Christmas came early for the Rainsville police and fire departments this year.

The three new emergency personnel vehicles and new Toughbook laptops are finally being implemented in day-to-day use after being approved by the city council in early October.

Councilman Derek Rosson proposed the upgrades to replace two 2006 Crown Victoria patrol cars that were nearing 300,000 miles and the “rugged use” laptops to offer improved work environments for police officers and firemen.

“I’m just so thankful that I got to be a part of making our emergency personnel better prepared and more up to date,” Rosson said. “That was one of my main goals if I was blessed enough to be a councilman.”

The two 2018 Tahoe SUVs for the police department totaled $38,419.63 each, the fire department’s SUV was $32,969, and the 19 Panasonic Toughbooks were $11,647.

According to, Toughbooks are designed for “rugged” use and are water and dirt resistant, drop shock protected and have the lowest failure rate in the computer industry. The handheld and mounted computers are used for military deployments, emergency responder services and other intensive work environments.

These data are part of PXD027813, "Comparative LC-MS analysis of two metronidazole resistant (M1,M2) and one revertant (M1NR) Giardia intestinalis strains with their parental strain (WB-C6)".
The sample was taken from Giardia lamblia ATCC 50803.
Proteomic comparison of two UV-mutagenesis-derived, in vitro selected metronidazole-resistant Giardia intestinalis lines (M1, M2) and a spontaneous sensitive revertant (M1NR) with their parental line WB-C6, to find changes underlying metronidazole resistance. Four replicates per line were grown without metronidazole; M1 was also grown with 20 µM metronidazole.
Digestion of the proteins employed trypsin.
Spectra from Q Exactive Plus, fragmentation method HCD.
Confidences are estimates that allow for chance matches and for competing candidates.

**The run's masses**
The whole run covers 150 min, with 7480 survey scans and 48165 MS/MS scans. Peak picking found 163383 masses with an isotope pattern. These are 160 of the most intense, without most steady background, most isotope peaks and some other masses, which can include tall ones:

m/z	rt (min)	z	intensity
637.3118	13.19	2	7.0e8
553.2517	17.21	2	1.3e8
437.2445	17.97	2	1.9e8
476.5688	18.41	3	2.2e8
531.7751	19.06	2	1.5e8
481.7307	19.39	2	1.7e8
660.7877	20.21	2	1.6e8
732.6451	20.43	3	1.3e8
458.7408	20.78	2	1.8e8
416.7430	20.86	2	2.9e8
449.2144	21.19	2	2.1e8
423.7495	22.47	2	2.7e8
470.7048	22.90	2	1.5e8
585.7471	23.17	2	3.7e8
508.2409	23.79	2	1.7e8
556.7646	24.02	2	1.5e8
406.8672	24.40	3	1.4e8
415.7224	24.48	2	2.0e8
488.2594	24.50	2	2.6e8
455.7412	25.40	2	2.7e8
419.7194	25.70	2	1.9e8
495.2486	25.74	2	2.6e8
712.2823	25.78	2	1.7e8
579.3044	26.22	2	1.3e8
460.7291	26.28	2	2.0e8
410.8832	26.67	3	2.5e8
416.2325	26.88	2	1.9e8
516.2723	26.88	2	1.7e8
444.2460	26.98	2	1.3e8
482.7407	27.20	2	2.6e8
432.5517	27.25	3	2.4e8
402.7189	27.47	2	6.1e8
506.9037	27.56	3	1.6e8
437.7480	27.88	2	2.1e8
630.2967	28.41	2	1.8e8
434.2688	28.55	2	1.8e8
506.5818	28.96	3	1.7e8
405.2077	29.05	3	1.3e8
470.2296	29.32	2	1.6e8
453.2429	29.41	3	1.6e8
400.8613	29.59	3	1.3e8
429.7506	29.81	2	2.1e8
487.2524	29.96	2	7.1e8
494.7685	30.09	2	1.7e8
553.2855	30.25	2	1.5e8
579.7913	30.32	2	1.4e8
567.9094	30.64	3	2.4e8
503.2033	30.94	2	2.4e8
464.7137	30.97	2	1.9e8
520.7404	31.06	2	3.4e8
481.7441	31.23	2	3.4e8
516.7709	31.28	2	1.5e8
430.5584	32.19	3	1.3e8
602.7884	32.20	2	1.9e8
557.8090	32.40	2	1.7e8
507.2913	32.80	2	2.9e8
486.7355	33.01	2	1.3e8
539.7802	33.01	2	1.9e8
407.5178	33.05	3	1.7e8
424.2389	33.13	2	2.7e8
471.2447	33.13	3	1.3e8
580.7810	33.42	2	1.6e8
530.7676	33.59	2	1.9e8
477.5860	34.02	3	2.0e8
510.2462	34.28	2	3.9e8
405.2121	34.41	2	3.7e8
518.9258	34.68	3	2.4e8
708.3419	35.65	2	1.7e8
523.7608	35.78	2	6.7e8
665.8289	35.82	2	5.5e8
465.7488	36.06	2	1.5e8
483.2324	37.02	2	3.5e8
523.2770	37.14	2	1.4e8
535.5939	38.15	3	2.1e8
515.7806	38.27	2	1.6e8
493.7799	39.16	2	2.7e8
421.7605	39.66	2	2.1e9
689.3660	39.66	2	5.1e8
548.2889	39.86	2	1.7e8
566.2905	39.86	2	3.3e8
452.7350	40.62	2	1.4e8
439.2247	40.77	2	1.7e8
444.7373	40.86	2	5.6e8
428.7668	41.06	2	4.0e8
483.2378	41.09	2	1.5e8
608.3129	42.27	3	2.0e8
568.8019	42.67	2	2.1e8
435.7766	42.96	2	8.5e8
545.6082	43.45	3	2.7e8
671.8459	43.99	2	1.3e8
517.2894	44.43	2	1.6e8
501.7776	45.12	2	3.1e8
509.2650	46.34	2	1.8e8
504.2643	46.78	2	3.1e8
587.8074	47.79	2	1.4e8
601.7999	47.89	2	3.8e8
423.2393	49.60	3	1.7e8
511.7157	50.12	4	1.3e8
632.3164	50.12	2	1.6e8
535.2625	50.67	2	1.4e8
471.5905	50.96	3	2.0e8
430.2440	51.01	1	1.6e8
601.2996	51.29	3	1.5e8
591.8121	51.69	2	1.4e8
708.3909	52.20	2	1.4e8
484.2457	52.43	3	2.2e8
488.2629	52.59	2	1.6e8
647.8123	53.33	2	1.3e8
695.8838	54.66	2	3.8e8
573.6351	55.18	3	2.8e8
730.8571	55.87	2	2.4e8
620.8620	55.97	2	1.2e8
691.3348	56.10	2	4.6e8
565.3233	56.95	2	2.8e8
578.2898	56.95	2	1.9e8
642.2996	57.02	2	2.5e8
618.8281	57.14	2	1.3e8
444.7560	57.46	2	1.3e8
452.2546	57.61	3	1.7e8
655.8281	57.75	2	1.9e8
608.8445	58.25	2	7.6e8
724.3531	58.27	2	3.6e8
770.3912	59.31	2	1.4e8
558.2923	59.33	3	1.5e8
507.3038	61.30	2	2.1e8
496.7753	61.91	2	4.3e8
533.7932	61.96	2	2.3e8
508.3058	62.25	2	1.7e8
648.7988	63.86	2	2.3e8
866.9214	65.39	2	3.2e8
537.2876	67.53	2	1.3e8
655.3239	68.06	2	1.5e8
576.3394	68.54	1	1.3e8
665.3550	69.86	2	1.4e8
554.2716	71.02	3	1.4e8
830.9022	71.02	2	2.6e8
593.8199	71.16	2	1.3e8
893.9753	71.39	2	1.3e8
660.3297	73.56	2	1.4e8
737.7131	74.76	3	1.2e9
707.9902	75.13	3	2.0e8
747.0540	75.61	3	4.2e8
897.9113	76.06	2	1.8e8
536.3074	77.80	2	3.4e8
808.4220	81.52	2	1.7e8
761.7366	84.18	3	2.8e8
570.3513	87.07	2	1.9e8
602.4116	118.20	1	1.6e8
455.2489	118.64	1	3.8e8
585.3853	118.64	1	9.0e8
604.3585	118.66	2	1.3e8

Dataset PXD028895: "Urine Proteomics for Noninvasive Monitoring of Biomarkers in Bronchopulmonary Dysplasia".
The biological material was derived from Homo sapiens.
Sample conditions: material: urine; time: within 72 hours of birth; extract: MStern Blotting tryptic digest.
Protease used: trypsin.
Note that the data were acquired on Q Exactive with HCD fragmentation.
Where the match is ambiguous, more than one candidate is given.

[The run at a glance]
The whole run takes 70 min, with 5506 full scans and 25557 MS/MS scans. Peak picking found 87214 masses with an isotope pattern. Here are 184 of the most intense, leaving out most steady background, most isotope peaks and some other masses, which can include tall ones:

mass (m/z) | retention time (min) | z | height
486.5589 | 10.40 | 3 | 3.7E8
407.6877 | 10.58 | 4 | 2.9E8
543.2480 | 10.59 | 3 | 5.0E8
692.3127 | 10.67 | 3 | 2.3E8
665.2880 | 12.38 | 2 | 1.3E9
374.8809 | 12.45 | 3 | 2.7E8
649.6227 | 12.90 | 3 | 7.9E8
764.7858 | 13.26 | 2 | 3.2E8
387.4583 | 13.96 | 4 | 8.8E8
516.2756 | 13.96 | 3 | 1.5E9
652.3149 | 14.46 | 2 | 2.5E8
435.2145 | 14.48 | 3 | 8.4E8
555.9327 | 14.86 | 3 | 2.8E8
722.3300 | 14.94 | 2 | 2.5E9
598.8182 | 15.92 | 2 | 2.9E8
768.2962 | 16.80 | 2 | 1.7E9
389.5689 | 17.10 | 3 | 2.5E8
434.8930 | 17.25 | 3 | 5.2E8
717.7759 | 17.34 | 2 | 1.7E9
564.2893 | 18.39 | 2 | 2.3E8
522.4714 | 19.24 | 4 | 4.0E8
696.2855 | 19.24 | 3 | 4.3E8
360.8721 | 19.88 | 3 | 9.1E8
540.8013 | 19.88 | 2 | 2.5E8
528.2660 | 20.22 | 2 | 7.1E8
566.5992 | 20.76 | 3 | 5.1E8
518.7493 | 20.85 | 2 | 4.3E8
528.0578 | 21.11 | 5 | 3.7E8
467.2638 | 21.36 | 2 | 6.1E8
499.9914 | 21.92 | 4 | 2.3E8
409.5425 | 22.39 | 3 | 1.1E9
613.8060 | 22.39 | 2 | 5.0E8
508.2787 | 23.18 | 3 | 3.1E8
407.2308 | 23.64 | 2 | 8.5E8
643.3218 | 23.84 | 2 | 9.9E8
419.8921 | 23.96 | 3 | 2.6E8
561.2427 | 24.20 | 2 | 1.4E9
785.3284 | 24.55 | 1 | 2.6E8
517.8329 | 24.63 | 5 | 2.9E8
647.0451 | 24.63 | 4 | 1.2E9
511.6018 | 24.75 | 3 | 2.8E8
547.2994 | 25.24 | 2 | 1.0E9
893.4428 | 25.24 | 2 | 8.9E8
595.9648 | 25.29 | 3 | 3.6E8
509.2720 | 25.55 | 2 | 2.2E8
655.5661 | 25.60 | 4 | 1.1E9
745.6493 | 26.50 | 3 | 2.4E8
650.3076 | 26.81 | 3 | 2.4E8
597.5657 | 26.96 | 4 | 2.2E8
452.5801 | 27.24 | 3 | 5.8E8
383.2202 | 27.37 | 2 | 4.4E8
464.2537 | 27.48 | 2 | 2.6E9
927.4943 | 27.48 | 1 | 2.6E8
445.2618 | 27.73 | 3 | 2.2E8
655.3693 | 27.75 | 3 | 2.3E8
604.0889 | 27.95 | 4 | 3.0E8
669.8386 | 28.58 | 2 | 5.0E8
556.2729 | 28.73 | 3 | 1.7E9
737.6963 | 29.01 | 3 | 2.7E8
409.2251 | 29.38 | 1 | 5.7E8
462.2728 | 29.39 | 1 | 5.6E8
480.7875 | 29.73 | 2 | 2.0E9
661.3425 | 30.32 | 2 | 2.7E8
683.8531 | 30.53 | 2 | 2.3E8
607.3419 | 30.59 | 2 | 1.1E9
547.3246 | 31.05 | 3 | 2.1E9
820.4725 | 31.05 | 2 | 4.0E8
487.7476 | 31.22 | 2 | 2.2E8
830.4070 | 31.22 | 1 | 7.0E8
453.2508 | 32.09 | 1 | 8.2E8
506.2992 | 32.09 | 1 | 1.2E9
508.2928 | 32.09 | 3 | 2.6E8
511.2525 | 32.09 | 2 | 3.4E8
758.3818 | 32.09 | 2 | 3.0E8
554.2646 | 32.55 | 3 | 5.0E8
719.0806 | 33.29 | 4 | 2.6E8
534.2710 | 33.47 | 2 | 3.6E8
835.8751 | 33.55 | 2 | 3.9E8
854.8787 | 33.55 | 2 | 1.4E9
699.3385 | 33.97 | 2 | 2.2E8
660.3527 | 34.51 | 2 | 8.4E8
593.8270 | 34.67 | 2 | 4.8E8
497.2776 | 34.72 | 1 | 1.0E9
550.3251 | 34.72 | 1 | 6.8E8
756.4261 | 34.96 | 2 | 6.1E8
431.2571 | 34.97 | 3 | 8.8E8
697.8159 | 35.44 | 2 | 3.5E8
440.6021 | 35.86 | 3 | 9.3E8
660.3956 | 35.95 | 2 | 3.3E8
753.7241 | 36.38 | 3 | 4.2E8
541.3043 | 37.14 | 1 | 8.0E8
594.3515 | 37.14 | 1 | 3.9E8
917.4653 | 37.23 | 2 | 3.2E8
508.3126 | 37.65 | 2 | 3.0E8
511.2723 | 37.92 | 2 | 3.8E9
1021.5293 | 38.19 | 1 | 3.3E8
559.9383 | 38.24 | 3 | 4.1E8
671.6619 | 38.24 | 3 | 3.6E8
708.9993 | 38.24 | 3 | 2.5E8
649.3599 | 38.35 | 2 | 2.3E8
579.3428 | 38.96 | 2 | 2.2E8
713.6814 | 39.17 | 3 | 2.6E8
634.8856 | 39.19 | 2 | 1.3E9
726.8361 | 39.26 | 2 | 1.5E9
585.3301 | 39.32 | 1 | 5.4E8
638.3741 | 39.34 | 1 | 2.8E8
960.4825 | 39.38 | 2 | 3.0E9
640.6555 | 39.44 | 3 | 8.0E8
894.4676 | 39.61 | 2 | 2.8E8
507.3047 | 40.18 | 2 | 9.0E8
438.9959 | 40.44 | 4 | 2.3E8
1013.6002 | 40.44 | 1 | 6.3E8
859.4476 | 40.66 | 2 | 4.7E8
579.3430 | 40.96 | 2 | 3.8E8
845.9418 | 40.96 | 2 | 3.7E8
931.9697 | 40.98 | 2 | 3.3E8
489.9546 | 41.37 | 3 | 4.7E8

“These Toughbooks will last every bit of ten years, if not longer,” Police Chief Kevin Smith said. “They’re a much-needed update to our computer systems.”

Smith said both departments received their new vehicles earlier this month, and the new additions have already made a world of difference for officers Dusty Garrison and Matt Crum. Smith said an officer’s patrol car is their mobile office, so they need to have spacious, comfortable work environments. The Tahoes were a good choice to replace the Crown Victorias, he said.

“Councilman Rosson has worked really hard to get us these updates,” Smith said. “These are needs for our department, not wants, and when we have the equipment we need we can get to calls more easily and better serve our officers and residents. Those Tahoes were a much-needed update to the fleet, as well. They absolutely love them.”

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